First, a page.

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The New Zealand Dental Services

The Second Year, 1 April 1941 to 31 March 1942

The Second Year, 1 April 1941 to 31 March 1942

During this year the three services grew to such an extent that the problem of supply assumed great importance. Prior to 1941 the only dental stores and equipment used by the Royal New Zealand Navy were supplied by the Admiralty, but in June of that year the DDS took these over. New dental sections for the Navy were established at the Naval Base, HMNZS Philomel, in the two cruisers Achilles and Leander and in the auxiliary cruiser Monowai. These now drew supplies from the Army Base Dental Store. At the same time the first changes in unit accounting began as the ship's dental officers were made accounting officers working under the army system.

For some time the army camp quartermasters had been having difficulty in accounting for dental stores because of unfamiliarity with technical nomenclature and usage. They had been asked to take the responsibility for a large amount of expensive stock and equipment which they could not check without expert advice. They had no knowledge of what constituted a reasonable rate at which expendable material should be consumed and, without some idea of the nature of the stock, no method of judging with any certainty whether it was expendable or non-expendable. Who but a dentist for instance would know that, while the handle of a mouth mirror is obviously non-expendable stock, the mirror which screws into page 88 it is just as obviously expendable because of the ease with which it is made unserviceable by scratching? Technical stores are better and more easily handled by those who understand their uses. The main mobilisation camps and the Air Force made no change as yet, but in the case of all other dental sections the stores were vouchered direct to the dental officer, who became the accounting officer.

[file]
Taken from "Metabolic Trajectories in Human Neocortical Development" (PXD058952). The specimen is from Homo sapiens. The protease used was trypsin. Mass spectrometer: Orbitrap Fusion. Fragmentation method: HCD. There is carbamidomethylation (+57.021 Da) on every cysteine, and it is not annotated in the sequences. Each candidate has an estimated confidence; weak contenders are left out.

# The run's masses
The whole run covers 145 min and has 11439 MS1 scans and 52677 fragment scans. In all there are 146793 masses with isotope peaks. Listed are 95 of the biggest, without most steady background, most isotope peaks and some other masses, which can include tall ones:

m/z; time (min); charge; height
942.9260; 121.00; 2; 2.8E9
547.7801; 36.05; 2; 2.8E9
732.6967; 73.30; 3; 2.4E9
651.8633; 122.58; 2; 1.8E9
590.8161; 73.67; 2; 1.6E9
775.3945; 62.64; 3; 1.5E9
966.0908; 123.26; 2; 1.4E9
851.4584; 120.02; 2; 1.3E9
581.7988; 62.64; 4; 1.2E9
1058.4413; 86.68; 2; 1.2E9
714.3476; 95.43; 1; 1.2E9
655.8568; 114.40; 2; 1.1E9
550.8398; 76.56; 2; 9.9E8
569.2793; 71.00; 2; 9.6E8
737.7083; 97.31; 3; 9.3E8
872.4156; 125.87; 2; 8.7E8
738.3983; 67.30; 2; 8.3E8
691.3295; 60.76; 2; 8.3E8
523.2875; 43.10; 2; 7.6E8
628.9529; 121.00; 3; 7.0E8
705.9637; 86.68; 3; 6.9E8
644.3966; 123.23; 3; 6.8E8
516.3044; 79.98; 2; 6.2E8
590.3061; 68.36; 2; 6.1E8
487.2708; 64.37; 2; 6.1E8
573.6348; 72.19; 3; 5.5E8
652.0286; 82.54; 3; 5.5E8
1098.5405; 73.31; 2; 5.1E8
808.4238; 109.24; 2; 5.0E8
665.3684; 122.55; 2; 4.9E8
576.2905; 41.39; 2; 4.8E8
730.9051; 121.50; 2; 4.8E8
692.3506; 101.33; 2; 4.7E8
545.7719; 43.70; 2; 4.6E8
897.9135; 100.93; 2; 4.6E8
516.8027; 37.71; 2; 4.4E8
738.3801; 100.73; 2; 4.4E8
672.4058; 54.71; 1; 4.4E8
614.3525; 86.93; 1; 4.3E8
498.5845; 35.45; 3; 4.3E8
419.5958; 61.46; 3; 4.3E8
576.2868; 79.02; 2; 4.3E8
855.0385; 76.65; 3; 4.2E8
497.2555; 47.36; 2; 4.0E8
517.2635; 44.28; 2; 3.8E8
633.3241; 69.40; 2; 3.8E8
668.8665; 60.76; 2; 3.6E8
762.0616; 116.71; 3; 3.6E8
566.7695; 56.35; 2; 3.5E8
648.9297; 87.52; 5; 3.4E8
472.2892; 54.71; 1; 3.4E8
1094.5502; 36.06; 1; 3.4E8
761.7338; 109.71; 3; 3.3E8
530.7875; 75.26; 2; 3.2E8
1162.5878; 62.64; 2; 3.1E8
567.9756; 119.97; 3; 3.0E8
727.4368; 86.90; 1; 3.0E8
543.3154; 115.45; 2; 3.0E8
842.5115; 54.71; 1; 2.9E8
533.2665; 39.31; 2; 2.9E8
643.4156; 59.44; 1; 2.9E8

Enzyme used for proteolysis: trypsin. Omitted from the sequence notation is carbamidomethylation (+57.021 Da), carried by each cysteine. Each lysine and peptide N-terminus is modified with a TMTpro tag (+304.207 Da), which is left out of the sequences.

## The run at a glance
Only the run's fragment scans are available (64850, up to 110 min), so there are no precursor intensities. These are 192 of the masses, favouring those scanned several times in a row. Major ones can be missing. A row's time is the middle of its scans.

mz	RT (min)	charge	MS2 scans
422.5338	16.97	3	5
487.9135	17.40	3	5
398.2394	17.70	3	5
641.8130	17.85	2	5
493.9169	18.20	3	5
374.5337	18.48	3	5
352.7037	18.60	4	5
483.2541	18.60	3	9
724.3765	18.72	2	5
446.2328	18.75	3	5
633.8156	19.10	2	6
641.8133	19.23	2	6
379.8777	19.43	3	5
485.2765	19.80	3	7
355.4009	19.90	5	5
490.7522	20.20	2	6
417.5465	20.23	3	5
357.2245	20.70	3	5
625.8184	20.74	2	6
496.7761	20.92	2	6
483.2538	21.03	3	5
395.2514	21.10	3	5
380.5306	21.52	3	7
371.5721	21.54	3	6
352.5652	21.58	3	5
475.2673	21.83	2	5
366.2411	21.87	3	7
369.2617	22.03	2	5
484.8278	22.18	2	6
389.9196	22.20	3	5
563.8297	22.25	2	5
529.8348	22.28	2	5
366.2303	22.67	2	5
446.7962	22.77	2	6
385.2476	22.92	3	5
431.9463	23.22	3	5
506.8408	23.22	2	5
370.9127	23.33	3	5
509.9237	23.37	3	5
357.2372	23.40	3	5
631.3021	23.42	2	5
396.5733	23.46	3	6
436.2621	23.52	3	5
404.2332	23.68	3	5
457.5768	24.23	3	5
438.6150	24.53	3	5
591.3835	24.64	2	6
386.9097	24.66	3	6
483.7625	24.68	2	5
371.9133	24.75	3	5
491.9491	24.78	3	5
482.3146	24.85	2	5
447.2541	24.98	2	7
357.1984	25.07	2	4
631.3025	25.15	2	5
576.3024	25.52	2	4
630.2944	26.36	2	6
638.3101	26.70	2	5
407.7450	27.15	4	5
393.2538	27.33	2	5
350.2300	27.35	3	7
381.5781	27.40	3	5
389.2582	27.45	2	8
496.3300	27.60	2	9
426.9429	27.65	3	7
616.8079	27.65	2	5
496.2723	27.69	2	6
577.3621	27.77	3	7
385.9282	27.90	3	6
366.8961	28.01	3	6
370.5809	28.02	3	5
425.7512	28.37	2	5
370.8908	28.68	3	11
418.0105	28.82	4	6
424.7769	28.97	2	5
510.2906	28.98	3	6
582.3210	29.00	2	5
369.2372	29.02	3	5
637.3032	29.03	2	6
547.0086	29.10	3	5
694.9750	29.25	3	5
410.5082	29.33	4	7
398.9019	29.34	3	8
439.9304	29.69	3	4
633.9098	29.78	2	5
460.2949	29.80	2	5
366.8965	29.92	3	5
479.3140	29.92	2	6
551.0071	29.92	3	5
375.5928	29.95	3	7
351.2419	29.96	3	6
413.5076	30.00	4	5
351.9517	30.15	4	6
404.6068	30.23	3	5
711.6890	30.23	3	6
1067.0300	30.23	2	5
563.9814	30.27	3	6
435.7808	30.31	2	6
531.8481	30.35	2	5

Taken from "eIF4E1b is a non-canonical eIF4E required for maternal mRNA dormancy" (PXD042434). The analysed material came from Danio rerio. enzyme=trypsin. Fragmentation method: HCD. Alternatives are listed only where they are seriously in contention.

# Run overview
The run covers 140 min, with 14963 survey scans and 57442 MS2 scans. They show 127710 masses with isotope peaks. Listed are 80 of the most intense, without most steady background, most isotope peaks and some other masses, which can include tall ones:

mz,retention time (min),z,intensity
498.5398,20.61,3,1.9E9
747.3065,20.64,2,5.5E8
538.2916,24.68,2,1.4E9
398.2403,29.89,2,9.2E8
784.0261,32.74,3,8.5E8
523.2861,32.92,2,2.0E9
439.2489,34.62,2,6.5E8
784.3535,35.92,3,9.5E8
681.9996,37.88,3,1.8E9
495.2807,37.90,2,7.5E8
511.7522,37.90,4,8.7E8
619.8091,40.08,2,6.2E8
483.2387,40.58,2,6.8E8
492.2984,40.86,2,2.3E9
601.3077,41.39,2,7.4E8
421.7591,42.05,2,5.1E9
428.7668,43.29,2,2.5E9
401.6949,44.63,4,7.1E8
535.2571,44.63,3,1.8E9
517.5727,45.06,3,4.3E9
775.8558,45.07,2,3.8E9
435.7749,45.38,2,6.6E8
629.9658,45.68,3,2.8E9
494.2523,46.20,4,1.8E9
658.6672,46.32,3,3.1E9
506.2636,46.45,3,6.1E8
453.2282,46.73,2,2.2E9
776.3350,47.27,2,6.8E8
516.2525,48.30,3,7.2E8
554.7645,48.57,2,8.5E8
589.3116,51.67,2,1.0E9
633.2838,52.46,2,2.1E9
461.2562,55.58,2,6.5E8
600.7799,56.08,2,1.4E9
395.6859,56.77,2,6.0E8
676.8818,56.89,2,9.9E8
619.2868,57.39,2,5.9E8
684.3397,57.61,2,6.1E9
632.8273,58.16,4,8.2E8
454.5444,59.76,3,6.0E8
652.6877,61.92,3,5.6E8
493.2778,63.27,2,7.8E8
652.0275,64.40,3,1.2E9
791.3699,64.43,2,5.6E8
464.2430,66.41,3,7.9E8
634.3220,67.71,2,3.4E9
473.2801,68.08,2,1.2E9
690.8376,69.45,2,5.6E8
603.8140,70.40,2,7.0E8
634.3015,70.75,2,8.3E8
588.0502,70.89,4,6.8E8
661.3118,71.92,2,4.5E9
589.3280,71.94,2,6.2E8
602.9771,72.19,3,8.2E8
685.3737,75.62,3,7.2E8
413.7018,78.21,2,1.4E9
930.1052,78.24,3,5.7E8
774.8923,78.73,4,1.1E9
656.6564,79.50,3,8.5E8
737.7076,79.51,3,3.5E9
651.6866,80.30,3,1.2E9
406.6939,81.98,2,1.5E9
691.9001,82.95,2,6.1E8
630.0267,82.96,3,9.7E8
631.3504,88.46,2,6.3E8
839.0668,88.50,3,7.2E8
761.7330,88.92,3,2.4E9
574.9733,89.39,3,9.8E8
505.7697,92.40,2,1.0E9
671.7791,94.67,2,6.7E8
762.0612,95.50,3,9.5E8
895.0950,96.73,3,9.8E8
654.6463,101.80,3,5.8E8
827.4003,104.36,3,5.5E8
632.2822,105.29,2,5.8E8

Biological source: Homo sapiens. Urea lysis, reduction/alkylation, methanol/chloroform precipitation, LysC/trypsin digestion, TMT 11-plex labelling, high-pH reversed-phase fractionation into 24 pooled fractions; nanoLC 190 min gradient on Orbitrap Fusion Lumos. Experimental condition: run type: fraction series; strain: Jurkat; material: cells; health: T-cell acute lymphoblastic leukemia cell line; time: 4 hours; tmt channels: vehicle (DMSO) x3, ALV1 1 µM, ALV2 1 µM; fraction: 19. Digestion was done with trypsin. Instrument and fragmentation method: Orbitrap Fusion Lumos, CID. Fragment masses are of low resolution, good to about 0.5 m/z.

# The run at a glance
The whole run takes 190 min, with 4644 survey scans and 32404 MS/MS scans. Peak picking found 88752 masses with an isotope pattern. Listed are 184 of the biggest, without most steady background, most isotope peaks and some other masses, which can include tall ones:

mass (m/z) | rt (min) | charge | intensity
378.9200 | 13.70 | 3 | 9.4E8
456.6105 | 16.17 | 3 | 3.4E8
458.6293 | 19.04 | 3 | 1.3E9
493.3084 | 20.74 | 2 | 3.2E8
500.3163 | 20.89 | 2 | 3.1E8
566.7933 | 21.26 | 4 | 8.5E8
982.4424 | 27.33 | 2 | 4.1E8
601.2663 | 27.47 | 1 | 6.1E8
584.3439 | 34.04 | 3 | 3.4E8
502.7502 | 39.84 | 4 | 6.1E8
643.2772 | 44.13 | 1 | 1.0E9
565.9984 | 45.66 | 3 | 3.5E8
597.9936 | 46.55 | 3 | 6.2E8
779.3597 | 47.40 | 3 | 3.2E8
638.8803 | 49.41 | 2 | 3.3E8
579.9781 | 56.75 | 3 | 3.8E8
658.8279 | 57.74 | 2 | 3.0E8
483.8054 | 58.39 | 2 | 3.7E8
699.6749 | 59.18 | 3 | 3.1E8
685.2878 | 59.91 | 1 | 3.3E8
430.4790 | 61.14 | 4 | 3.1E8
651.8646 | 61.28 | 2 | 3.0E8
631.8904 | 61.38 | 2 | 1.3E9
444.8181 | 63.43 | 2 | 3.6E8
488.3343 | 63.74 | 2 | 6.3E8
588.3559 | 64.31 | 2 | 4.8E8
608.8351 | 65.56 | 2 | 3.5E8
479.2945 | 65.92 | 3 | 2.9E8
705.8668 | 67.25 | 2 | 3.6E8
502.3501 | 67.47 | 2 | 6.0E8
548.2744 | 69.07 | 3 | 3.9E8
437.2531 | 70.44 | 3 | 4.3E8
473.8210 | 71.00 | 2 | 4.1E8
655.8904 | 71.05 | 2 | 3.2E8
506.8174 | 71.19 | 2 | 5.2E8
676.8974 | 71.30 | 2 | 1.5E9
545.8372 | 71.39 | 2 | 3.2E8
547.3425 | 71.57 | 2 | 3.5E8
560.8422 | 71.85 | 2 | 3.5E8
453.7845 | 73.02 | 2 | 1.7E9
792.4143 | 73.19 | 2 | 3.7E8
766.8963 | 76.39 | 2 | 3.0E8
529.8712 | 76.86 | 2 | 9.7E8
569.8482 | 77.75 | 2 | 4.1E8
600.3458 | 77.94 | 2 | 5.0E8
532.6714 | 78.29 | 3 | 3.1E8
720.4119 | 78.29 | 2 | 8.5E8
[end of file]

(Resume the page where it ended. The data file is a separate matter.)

During this year nine mobile dental sections were established. As these consisted of a headquarters section and six sub-sections, each commanded by a dental officer, the senior dental officer became the accounting officer and distributed the stores to his sub-sections.

With the mobile sections, static sections, mobilisation camps, naval and Air Force sections to supply, it is small wonder that the resources of the store were taxed to the limit. Such equipment as dental engines, chairs, vulcanisers and sterilisers were in very short supply and the arrival of stocks from overseas was uncertain. In March 1942 an urgent appeal was made to the dentists of the country for any equipment they could spare. Out of 245 who were circularised, 150 replied offering equipment of all sorts for sale, loan or gift.

As a comparison with the previous year, 22 dental establishments besides the mobile sections were supplied, 1055 issues were made and stores to the value of £17,280 were received. Requisitions were placed overseas amounting to £19,000, made up of £18,740 from the United States of America and £250 from Australia.